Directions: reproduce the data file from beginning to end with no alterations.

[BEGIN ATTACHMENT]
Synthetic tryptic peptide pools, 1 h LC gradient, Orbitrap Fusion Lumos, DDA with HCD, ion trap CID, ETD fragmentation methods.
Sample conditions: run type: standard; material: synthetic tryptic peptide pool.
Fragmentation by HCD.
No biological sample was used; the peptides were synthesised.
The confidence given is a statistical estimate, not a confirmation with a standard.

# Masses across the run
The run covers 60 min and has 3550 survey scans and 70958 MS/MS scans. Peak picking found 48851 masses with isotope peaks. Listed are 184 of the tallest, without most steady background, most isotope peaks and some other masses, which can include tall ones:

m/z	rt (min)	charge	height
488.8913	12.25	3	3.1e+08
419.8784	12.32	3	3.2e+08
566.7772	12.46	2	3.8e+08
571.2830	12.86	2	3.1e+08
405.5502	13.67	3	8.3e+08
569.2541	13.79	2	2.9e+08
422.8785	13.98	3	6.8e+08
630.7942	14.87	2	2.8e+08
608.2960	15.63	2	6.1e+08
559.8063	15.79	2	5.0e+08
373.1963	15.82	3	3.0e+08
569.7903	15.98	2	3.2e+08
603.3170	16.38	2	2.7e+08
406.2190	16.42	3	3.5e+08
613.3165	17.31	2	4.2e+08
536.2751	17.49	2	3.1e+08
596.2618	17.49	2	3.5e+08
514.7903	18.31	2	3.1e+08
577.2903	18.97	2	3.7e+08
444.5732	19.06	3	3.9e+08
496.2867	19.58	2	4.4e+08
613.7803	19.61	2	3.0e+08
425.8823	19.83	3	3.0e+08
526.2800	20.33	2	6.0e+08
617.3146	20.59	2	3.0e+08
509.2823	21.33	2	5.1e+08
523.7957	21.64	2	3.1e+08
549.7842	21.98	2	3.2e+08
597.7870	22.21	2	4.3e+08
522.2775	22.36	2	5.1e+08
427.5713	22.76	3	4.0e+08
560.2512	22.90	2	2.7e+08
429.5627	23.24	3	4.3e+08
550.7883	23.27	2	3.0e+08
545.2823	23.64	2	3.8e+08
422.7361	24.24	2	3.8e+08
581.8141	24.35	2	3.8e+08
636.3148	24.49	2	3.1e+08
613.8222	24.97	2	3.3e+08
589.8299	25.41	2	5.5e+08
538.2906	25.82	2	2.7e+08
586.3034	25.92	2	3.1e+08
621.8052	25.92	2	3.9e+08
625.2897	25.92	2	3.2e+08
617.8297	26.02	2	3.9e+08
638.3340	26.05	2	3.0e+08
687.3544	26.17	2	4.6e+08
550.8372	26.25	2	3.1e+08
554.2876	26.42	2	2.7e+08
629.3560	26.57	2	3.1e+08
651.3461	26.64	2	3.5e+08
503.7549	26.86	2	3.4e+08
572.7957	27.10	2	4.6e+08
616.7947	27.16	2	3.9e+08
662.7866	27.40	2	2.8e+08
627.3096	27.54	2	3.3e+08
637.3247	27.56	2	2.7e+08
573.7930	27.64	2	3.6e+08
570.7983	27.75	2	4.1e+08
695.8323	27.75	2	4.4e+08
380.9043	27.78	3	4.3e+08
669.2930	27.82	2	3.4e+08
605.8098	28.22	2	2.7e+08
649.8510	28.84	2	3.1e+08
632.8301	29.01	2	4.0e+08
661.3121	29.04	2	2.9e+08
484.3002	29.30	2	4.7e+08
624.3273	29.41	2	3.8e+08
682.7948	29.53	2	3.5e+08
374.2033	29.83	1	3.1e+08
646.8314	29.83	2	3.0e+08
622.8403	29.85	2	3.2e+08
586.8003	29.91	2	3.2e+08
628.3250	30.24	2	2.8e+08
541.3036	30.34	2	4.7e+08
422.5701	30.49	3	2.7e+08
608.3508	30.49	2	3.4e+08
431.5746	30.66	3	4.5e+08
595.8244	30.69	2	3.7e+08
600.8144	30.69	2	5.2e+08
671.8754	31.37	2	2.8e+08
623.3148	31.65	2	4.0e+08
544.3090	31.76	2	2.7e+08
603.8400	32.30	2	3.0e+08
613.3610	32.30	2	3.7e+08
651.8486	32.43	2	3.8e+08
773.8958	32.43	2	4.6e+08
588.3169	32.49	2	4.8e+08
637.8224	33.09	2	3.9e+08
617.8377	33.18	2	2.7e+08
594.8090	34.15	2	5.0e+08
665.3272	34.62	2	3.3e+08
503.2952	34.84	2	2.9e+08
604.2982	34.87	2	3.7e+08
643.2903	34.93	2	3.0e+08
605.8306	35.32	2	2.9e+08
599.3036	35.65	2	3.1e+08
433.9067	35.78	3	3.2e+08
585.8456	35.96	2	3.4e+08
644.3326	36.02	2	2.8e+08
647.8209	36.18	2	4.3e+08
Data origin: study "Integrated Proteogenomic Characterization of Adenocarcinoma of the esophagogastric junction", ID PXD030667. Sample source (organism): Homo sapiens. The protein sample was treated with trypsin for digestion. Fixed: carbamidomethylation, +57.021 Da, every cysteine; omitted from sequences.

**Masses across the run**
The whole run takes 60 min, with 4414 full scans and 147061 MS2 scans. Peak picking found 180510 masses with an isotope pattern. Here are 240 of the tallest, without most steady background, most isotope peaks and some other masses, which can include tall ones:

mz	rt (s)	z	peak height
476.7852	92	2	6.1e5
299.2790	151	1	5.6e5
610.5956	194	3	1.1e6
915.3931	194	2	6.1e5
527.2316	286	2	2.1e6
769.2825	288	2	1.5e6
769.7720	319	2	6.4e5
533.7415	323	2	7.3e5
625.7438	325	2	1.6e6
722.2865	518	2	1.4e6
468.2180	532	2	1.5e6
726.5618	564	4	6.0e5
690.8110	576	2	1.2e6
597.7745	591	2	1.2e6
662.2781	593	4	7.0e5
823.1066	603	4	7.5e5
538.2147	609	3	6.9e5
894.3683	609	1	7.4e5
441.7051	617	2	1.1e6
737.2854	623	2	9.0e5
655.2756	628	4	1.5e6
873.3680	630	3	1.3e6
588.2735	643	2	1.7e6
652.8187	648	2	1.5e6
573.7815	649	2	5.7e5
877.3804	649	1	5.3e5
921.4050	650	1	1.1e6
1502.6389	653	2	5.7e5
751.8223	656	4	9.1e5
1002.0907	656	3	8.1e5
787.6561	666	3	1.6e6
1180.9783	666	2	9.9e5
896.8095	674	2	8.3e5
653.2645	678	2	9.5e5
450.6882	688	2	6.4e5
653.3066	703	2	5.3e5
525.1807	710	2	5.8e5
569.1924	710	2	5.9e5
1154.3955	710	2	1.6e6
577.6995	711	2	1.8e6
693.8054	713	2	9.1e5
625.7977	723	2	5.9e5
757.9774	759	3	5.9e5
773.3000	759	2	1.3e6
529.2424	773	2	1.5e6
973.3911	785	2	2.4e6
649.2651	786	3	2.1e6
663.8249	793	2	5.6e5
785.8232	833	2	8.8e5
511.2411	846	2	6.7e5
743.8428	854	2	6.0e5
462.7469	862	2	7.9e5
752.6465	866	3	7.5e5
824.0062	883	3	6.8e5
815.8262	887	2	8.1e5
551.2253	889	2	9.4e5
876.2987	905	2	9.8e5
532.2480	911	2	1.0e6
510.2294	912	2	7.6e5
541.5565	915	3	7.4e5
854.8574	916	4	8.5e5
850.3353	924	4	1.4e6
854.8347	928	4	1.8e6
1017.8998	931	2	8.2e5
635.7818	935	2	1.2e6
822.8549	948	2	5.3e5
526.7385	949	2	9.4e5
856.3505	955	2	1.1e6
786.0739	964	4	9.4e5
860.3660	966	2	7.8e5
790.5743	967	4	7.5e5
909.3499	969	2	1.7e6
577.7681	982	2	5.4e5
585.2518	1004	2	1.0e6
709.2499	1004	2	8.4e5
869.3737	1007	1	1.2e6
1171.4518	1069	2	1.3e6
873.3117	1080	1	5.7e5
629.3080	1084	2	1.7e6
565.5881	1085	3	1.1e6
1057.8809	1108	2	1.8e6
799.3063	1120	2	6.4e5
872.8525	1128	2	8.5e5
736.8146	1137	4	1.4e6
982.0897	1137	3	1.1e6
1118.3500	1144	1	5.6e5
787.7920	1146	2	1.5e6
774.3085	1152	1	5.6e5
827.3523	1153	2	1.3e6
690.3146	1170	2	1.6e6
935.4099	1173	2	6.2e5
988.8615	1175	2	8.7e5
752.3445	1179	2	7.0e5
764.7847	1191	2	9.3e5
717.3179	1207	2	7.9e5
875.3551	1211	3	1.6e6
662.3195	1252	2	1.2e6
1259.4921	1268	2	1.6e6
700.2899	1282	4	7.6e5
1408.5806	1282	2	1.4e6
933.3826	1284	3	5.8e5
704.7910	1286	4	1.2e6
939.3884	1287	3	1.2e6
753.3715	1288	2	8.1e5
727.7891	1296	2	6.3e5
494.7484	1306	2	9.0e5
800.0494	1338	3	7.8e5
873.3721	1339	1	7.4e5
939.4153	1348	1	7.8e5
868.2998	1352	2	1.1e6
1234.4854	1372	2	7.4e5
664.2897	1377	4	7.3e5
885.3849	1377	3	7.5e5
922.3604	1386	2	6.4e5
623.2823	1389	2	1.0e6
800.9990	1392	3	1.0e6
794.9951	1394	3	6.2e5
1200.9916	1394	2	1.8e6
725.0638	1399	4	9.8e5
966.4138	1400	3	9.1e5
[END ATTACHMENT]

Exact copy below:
Synthetic tryptic peptide pools, 1 h LC gradient, Orbitrap Fusion Lumos, DDA with HCD, ion trap CID, ETD fragmentation methods.
Sample conditions: run type: standard; material: synthetic tryptic peptide pool.
Fragmentation by HCD.
No biological sample was used; the peptides were synthesised.
The confidence given is a statistical estimate, not a confirmation with a standard.

# Masses across the run
The run covers 60 min and has 3550 survey scans and 70958 MS/MS scans. Peak picking found 48851 masses with isotope peaks. Listed are 184 of the tallest, without most steady background, most isotope peaks and some other masses, which can include tall ones:

m/z	rt (min)	charge	height
488.8913	12.25	3	3.1e+08
419.8784	12.32	3	3.2e+08
566.7772	12.46	2	3.8e+08
571.2830	12.86	2	3.1e+08
405.5502	13.67	3	8.3e+08
569.2541	13.79	2	2.9e+08
422.8785	13.98	3	6.8e+08
630.7942	14.87	2	2.8e+08
608.2960	15.63	2	6.1e+08
559.8063	15.79	2	5.0e+08
373.1963	15.82	3	3.0e+08
569.7903	15.98	2	3.2e+08
603.3170	16.38	2	2.7e+08
406.2190	16.42	3	3.5e+08
613.3165	17.31	2	4.2e+08
536.2751	17.49	2	3.1e+08
596.2618	17.49	2	3.5e+08
514.7903	18.31	2	3.1e+08
577.2903	18.97	2	3.7e+08
444.5732	19.06	3	3.9e+08
496.2867	19.58	2	4.4e+08
613.7803	19.61	2	3.0e+08
425.8823	19.83	3	3.0e+08
526.2800	20.33	2	6.0e+08
617.3146	20.59	2	3.0e+08
509.2823	21.33	2	5.1e+08
523.7957	21.64	2	3.1e+08
549.7842	21.98	2	3.2e+08
597.7870	22.21	2	4.3e+08
522.2775	22.36	2	5.1e+08
427.5713	22.76	3	4.0e+08
560.2512	22.90	2	2.7e+08
429.5627	23.24	3	4.3e+08
550.7883	23.27	2	3.0e+08
545.2823	23.64	2	3.8e+08
422.7361	24.24	2	3.8e+08
581.8141	24.35	2	3.8e+08
636.3148	24.49	2	3.1e+08
613.8222	24.97	2	3.3e+08
589.8299	25.41	2	5.5e+08
538.2906	25.82	2	2.7e+08
586.3034	25.92	2	3.1e+08
621.8052	25.92	2	3.9e+08
625.2897	25.92	2	3.2e+08
617.8297	26.02	2	3.9e+08
638.3340	26.05	2	3.0e+08
687.3544	26.17	2	4.6e+08
550.8372	26.25	2	3.1e+08
554.2876	26.42	2	2.7e+08
629.3560	26.57	2	3.1e+08
651.3461	26.64	2	3.5e+08
503.7549	26.86	2	3.4e+08
572.7957	27.10	2	4.6e+08
616.7947	27.16	2	3.9e+08
662.7866	27.40	2	2.8e+08
627.3096	27.54	2	3.3e+08
637.3247	27.56	2	2.7e+08
573.7930	27.64	2	3.6e+08
570.7983	27.75	2	4.1e+08
695.8323	27.75	2	4.4e+08
380.9043	27.78	3	4.3e+08
669.2930	27.82	2	3.4e+08
605.8098	28.22	2	2.7e+08
649.8510	28.84	2	3.1e+08
632.8301	29.01	2	4.0e+08
661.3121	29.04	2	2.9e+08
484.3002	29.30	2	4.7e+08
624.3273	29.41	2	3.8e+08
682.7948	29.53	2	3.5e+08
374.2033	29.83	1	3.1e+08
646.8314	29.83	2	3.0e+08
622.8403	29.85	2	3.2e+08
586.8003	29.91	2	3.2e+08
628.3250	30.24	2	2.8e+08
541.3036	30.34	2	4.7e+08
422.5701	30.49	3	2.7e+08
608.3508	30.49	2	3.4e+08
431.5746	30.66	3	4.5e+08
595.8244	30.69	2	3.7e+08
600.8144	30.69	2	5.2e+08
671.8754	31.37	2	2.8e+08
623.3148	31.65	2	4.0e+08
544.3090	31.76	2	2.7e+08
603.8400	32.30	2	3.0e+08
613.3610	32.30	2	3.7e+08
651.8486	32.43	2	3.8e+08
773.8958	32.43	2	4.6e+08
588.3169	32.49	2	4.8e+08
637.8224	33.09	2	3.9e+08
617.8377	33.18	2	2.7e+08
594.8090	34.15	2	5.0e+08
665.3272	34.62	2	3.3e+08
503.2952	34.84	2	2.9e+08
604.2982	34.87	2	3.7e+08
643.2903	34.93	2	3.0e+08
605.8306	35.32	2	2.9e+08
599.3036	35.65	2	3.1e+08
433.9067	35.78	3	3.2e+08
585.8456	35.96	2	3.4e+08
644.3326	36.02	2	2.8e+08
647.8209	36.18	2	4.3e+08
Data origin: study "Integrated Proteogenomic Characterization of Adenocarcinoma of the esophagogastric junction", ID PXD030667. Sample source (organism): Homo sapiens. The protein sample was treated with trypsin for digestion. Fixed: carbamidomethylation, +57.021 Da, every cysteine; omitted from sequences.

**Masses across the run**
The whole run takes 60 min, with 4414 full scans and 147061 MS2 scans. Peak picking found 180510 masses with an isotope pattern. Here are 240 of the tallest, without most steady background, most isotope peaks and some other masses, which can include tall ones:

mz	rt (s)	z	peak height
476.7852	92	2	6.1e5
299.2790	151	1	5.6e5
610.5956	194	3	1.1e6
915.3931	194	2	6.1e5
527.2316	286	2	2.1e6
769.2825	288	2	1.5e6
769.7720	319	2	6.4e5
533.7415	323	2	7.3e5
625.7438	325	2	1.6e6
722.2865	518	2	1.4e6
468.2180	532	2	1.5e6
726.5618	564	4	6.0e5
690.8110	576	2	1.2e6
597.7745	591	2	1.2e6
662.2781	593	4	7.0e5
823.1066	603	4	7.5e5
538.2147	609	3	6.9e5
894.3683	609	1	7.4e5
441.7051	617	2	1.1e6
737.2854	623	2	9.0e5
655.2756	628	4	1.5e6
873.3680	630	3	1.3e6
588.2735	643	2	1.7e6
652.8187	648	2	1.5e6
573.7815	649	2	5.7e5
877.3804	649	1	5.3e5
921.4050	650	1	1.1e6
1502.6389	653	2	5.7e5
751.8223	656	4	9.1e5
1002.0907	656	3	8.1e5
787.6561	666	3	1.6e6
1180.9783	666	2	9.9e5
896.8095	674	2	8.3e5
653.2645	678	2	9.5e5
450.6882	688	2	6.4e5
653.3066	703	2	5.3e5
525.1807	710	2	5.8e5
569.1924	710	2	5.9e5
1154.3955	710	2	1.6e6
577.6995	711	2	1.8e6
693.8054	713	2	9.1e5
625.7977	723	2	5.9e5
757.9774	759	3	5.9e5
773.3000	759	2	1.3e6
529.2424	773	2	1.5e6
973.3911	785	2	2.4e6
649.2651	786	3	2.1e6
663.8249	793	2	5.6e5
785.8232	833	2	8.8e5
511.2411	846	2	6.7e5
743.8428	854	2	6.0e5
462.7469	862	2	7.9e5
752.6465	866	3	7.5e5
824.0062	883	3	6.8e5
815.8262	887	2	8.1e5
551.2253	889	2	9.4e5
876.2987	905	2	9.8e5
532.2480	911	2	1.0e6
510.2294	912	2	7.6e5
541.5565	915	3	7.4e5
854.8574	916	4	8.5e5
850.3353	924	4	1.4e6
854.8347	928	4	1.8e6
1017.8998	931	2	8.2e5
635.7818	935	2	1.2e6
822.8549	948	2	5.3e5
526.7385	949	2	9.4e5
856.3505	955	2	1.1e6
786.0739	964	4	9.4e5
860.3660	966	2	7.8e5
790.5743	967	4	7.5e5
909.3499	969	2	1.7e6
577.7681	982	2	5.4e5
585.2518	1004	2	1.0e6
709.2499	1004	2	8.4e5
869.3737	1007	1	1.2e6
1171.4518	1069	2	1.3e6
873.3117	1080	1	5.7e5
629.3080	1084	2	1.7e6
565.5881	1085	3	1.1e6
1057.8809	1108	2	1.8e6
799.3063	1120	2	6.4e5
872.8525	1128	2	8.5e5
736.8146	1137	4	1.4e6
982.0897	1137	3	1.1e6
1118.3500	1144	1	5.6e5
787.7920	1146	2	1.5e6
774.3085	1152	1	5.6e5
827.3523	1153	2	1.3e6
690.3146	1170	2	1.6e6
935.4099	1173	2	6.2e5
988.8615	1175	2	8.7e5
752.3445	1179	2	7.0e5
764.7847	1191	2	9.3e5
717.3179	1207	2	7.9e5
875.3551	1211	3	1.6e6
662.3195	1252	2	1.2e6
1259.4921	1268	2	1.6e6
700.2899	1282	4	7.6e5
1408.5806	1282	2	1.4e6
933.3826	1284	3	5.8e5
704.7910	1286	4	1.2e6
939.3884	1287	3	1.2e6
753.3715	1288	2	8.1e5
727.7891	1296	2	6.3e5
494.7484	1306	2	9.0e5
800.0494	1338	3	7.8e5
873.3721	1339	1	7.4e5
939.4153	1348	1	7.8e5
868.2998	1352	2	1.1e6
1234.4854	1372	2	7.4e5
664.2897	1377	4	7.3e5
885.3849	1377	3	7.5e5
922.3604	1386	2	6.4e5
623.2823	1389	2	1.0e6
800.9990	1392	3	1.0e6
794.9951	1394	3	6.2e5
1200.9916	1394	2	1.8e6
725.0638	1399	4	9.8e5
966.4138	1400	3	9.1e5